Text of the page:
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Why does Lightning functionality disappear after an upgrade? How to re-enable it?

Posted

The last few updates are leading to a strange situation where Lightning and all calendar options are disabled and have disappeared. In this particular setup the Provider for Google Calendar extension is also used. I am also using NinitePro for remote automatic updates. I will be trying to reproduce this on a manually installed, manually updated Thunderbird.

Past threads here suggest reinstalling the Lightning extension but that doesn't make sense, it's already integrated. Here are two examples:

Is there an open bug about this or other suggestions ?

Is there a way to re-enable the integrated Lightning after it's been disabled following an update?

The last few updates are leading to a strange situation where Lightning and all calendar options are disabled and have disappeared. In this particular setup the Provider for Google Calendar extension is also used. I am also using NinitePro for remote automatic updates. I will be trying to reproduce this on a manually installed, manually updated Thunderbird. Past threads here suggest reinstalling the Lightning extension but that doesn't make sense, it's already integrated. Here are two examples: * https://support.mozilla.org/en-US/questions/1179954 * https://support.mozilla.org/en-US/questions/1192320 Is there an open bug about this or other suggestions ? Is there a way to re-enable the integrated Lightning after it's been disabled following an update?

Chosen solution

After much testing by a colleague, as it turns out Lightning is not part of the core functionality - the extension is bundled with Thunderbird and acts as any other regular extension would, meaning it can be removed or added back etc.

I was convinced its code was now part of Thundebird and not separate.

The fact it's still an extension on its own (even if it's included at install time) means it can't be "reactivated" after removal (or disappearance), it has to be downloaded again, installed and activated as any other extension. It's a subtle but important difference.

@wayne, surething, I've started reading again all the KB guidelines, I'll put something together.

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Wayne Mery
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Helpful Reply

> Past threads here suggest reinstalling the Lightning extension but that doesn't make sense, it's already integrated.

The fact that it is integrated (packaged) doesn't make it immune to problems - in the end it is still an addon, with all the potential issues that brings. :)

We are really overdue to have a KB article to help people with calendar issues like this. Perhaps you would be willing to write one up?

> Past threads here suggest reinstalling the Lightning extension but that doesn't make sense, it's already integrated. The fact that it is integrated (packaged) doesn't make it immune to problems - in the end it is still an addon, with all the potential issues that brings. :) We are really overdue to have a KB article to help people with calendar issues like this. Perhaps you would be willing to write one up?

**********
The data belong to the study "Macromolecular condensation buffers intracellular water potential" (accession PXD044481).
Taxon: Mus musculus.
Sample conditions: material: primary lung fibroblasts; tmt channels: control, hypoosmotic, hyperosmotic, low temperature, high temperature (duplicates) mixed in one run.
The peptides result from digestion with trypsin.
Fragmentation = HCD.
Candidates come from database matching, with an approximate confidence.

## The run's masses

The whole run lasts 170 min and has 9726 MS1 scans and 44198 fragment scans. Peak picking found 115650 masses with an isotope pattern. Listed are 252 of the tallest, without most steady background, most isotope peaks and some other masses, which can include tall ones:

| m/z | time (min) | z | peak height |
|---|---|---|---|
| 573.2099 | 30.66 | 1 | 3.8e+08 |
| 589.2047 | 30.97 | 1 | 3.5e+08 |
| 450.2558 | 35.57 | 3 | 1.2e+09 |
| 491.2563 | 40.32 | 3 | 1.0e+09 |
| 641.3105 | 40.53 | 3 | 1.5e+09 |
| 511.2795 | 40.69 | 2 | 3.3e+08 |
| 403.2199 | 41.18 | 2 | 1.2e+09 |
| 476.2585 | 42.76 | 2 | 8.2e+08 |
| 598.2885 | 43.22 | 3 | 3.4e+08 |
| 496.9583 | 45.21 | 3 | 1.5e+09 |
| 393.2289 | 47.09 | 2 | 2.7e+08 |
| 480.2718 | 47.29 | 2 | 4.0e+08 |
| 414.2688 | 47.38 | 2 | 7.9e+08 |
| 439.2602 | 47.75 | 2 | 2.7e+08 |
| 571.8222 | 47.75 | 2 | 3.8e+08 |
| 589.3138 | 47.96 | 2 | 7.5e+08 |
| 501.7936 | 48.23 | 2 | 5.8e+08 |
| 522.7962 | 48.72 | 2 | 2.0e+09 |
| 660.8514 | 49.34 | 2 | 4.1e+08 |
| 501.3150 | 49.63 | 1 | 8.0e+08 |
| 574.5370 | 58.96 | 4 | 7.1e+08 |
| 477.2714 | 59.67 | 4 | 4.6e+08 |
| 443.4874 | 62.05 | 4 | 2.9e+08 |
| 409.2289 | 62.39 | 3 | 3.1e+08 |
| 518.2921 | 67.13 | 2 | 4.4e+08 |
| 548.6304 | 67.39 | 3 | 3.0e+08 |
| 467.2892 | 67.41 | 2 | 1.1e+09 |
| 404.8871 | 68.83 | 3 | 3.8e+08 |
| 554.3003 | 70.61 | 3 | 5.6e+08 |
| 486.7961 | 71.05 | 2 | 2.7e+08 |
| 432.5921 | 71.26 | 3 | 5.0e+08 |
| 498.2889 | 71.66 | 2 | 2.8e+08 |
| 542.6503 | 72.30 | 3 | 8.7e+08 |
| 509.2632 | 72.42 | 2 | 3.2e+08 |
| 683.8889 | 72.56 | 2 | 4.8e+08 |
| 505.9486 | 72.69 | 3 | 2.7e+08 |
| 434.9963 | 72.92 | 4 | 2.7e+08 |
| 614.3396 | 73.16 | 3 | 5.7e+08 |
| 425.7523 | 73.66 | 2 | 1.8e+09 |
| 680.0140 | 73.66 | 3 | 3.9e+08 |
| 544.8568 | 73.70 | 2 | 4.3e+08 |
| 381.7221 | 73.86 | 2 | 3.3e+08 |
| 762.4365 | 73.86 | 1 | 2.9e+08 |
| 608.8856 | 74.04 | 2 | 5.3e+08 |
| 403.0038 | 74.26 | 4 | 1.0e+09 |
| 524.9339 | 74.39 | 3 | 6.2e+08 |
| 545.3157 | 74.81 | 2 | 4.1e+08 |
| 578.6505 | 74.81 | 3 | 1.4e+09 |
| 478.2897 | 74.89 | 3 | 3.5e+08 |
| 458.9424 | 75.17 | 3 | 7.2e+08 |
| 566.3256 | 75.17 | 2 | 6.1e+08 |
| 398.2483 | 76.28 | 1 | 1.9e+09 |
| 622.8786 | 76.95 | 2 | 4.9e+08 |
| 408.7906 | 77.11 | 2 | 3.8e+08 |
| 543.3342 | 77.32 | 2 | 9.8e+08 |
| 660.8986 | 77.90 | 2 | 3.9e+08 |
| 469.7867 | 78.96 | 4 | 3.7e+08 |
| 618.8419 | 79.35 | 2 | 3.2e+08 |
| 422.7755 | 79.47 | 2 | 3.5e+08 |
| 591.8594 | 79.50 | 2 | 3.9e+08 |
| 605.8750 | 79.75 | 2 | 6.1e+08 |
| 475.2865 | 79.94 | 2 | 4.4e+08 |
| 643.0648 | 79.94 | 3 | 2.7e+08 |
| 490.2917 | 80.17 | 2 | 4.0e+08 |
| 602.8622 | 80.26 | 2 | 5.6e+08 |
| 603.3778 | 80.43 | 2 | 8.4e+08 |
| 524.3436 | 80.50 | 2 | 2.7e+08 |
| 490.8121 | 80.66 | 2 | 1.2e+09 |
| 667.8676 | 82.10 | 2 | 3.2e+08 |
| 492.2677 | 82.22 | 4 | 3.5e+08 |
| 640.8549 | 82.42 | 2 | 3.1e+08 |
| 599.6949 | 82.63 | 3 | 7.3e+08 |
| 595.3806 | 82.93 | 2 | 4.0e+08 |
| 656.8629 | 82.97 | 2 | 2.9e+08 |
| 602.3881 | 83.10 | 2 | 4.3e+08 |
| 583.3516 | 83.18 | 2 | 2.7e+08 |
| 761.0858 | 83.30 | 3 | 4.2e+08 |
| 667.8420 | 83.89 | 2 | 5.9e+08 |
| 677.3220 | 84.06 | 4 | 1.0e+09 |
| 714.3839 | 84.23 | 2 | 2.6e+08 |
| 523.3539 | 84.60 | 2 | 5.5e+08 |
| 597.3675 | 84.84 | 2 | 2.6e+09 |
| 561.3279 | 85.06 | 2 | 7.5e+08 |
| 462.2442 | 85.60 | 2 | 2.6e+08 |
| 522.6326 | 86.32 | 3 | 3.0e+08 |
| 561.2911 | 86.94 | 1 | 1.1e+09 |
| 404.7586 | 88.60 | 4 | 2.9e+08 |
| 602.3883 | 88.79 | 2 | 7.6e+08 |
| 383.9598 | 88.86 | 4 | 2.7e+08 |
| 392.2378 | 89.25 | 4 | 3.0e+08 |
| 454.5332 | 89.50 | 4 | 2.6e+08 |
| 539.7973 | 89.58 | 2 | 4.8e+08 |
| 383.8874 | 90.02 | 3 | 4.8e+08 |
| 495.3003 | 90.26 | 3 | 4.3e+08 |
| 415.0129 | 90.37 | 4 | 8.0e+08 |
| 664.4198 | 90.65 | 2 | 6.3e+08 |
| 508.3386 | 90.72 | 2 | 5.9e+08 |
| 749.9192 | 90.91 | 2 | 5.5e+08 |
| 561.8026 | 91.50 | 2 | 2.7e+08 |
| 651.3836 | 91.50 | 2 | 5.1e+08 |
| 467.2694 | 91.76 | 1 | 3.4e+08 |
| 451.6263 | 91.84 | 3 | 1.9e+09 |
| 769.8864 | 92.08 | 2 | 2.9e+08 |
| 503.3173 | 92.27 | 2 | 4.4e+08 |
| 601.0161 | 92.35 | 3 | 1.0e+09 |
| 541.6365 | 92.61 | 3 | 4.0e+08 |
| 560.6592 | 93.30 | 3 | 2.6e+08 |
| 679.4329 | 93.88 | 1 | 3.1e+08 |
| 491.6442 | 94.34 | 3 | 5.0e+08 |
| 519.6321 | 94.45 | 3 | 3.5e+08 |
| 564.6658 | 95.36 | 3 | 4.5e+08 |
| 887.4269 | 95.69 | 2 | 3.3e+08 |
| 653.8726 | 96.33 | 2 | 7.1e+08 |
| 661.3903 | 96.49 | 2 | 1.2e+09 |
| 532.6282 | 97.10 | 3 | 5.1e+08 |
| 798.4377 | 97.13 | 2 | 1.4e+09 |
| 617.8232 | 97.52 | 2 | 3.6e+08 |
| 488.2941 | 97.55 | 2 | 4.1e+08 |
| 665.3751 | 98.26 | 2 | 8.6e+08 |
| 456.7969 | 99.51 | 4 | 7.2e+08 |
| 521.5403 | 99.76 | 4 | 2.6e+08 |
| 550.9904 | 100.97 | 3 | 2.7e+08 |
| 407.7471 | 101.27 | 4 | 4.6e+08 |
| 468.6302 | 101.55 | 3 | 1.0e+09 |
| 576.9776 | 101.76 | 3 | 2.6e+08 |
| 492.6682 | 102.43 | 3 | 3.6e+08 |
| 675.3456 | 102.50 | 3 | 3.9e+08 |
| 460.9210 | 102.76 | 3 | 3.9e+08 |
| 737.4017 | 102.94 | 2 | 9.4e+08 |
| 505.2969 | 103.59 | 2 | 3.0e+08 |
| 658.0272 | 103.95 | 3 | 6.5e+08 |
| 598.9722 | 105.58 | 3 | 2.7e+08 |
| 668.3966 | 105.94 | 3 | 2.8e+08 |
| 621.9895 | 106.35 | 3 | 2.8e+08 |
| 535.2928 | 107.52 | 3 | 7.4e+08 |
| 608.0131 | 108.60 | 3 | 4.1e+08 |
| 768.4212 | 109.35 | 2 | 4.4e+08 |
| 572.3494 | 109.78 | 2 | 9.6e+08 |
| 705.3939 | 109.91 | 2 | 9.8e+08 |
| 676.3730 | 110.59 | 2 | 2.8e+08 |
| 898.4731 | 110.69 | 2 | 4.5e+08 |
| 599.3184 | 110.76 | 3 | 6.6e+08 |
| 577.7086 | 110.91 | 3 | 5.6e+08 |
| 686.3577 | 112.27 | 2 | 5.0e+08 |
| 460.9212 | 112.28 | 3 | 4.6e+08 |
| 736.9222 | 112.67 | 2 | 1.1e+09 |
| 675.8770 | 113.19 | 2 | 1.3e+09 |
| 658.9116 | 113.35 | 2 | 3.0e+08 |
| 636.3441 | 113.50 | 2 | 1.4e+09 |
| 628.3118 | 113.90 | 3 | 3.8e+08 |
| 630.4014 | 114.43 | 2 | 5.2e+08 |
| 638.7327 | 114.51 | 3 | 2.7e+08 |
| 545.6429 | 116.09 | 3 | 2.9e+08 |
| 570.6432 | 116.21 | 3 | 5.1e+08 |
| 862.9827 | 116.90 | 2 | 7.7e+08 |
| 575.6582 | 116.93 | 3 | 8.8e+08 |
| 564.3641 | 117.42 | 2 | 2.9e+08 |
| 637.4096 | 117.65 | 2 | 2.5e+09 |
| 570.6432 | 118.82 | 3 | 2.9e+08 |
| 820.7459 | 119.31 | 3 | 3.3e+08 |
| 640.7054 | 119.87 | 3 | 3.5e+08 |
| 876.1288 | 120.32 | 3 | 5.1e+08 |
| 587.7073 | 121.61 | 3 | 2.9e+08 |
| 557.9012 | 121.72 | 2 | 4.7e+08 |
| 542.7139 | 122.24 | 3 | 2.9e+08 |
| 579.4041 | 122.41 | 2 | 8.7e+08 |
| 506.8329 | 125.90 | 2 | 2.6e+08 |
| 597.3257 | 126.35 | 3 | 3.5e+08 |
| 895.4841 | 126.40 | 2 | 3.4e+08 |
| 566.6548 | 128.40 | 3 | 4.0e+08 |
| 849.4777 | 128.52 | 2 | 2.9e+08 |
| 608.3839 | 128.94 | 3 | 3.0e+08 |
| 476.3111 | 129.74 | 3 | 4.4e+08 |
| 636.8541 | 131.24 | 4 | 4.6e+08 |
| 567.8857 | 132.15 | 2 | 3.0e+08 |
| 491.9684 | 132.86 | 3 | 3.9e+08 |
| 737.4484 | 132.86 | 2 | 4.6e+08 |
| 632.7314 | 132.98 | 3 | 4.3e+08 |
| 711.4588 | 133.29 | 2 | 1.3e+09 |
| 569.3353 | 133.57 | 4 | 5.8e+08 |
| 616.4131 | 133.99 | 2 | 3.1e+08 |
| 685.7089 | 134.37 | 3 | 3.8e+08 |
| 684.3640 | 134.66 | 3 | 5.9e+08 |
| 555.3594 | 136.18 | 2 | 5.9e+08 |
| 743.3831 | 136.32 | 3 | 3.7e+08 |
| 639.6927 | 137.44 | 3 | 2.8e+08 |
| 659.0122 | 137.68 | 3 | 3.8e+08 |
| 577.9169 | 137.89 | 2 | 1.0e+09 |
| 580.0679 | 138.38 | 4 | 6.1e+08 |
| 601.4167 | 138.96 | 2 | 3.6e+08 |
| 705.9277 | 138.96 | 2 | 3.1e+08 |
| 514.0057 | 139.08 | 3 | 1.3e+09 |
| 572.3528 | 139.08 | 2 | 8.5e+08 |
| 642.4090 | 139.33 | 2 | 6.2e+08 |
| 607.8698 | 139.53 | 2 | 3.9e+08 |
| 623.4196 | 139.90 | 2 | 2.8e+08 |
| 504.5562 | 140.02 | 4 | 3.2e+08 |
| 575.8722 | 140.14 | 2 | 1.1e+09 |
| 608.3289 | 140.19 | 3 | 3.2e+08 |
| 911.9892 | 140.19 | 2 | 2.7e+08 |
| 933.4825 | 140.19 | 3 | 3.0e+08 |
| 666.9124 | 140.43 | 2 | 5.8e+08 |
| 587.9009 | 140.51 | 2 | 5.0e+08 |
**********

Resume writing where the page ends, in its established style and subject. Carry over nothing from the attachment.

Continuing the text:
Modified by Wayne Mery

Chosen Solution

After much testing by a colleague, as it turns out Lightning is not part of the core functionality - the extension is bundled with Thunderbird and acts as any other regular extension would, meaning it can be removed or added back etc.

I was convinced its code was now part of Thundebird and not separate.

The fact it's still an extension on its own (even if it's included at install time) means it can't be "reactivated" after removal (or disappearance), it has to be downloaded again, installed and activated as any other extension. It's a subtle but important difference.

@wayne, surething, I've started reading again all the KB guidelines, I'll put something together.

After much testing by a colleague, as it turns out Lightning is not part of the core functionality - the extension is bundled with Thunderbird and acts as any other regular extension would, meaning it can be removed or added back etc. I was convinced its code was now part of Thundebird and not separate. The fact it's still an extension on its own (even if it's included at install time) means it can't be "reactivated" after removal (or disappearance), it has to be downloaded again, installed and activated as any other extension. It's a subtle but important difference. @wayne, surething, I've started reading again all the KB guidelines, I'll put something together.
Wayne Mery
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Helpful Reply

Language check - I mean the addon is integrated with each release process, so you are correct it is bundled. And there should be no need to do a separate install or download when updating, unless you change release channels - beta to release, or beta to nightly, etc.

But there seem to be circumstances in which this process breaks.

Highly recommend you consult with the people in #calendar on irc.

Language check - I mean the addon is integrated with each release process, so you are correct it is bundled. And there should be no need to do a separate install or download when updating, unless you change release channels - beta to release, or beta to nightly, etc. But there seem to be circumstances in which this process breaks. Highly recommend you consult with the people in #calendar on irc.
Wayne Mery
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I missed the phrase about removal - yes, if someone actually removes it then it must be reinstalled. If they only disable the addon, there should be no need to reinstall

I missed the phrase about removal - yes, if someone actually removes it then it must be reinstalled. If they only disable the addon, there should be no need to reinstall

Question owner

I suspect when Thunderbird is another locale than US-en Ninite resets everything and removes extensions. This remains to be tested but I wanted to keep a trail here in case others come across this.

I suspect when Thunderbird is another locale than US-en Ninite resets everything and removes extensions. This remains to be tested but I wanted to keep a trail here in case others come across this.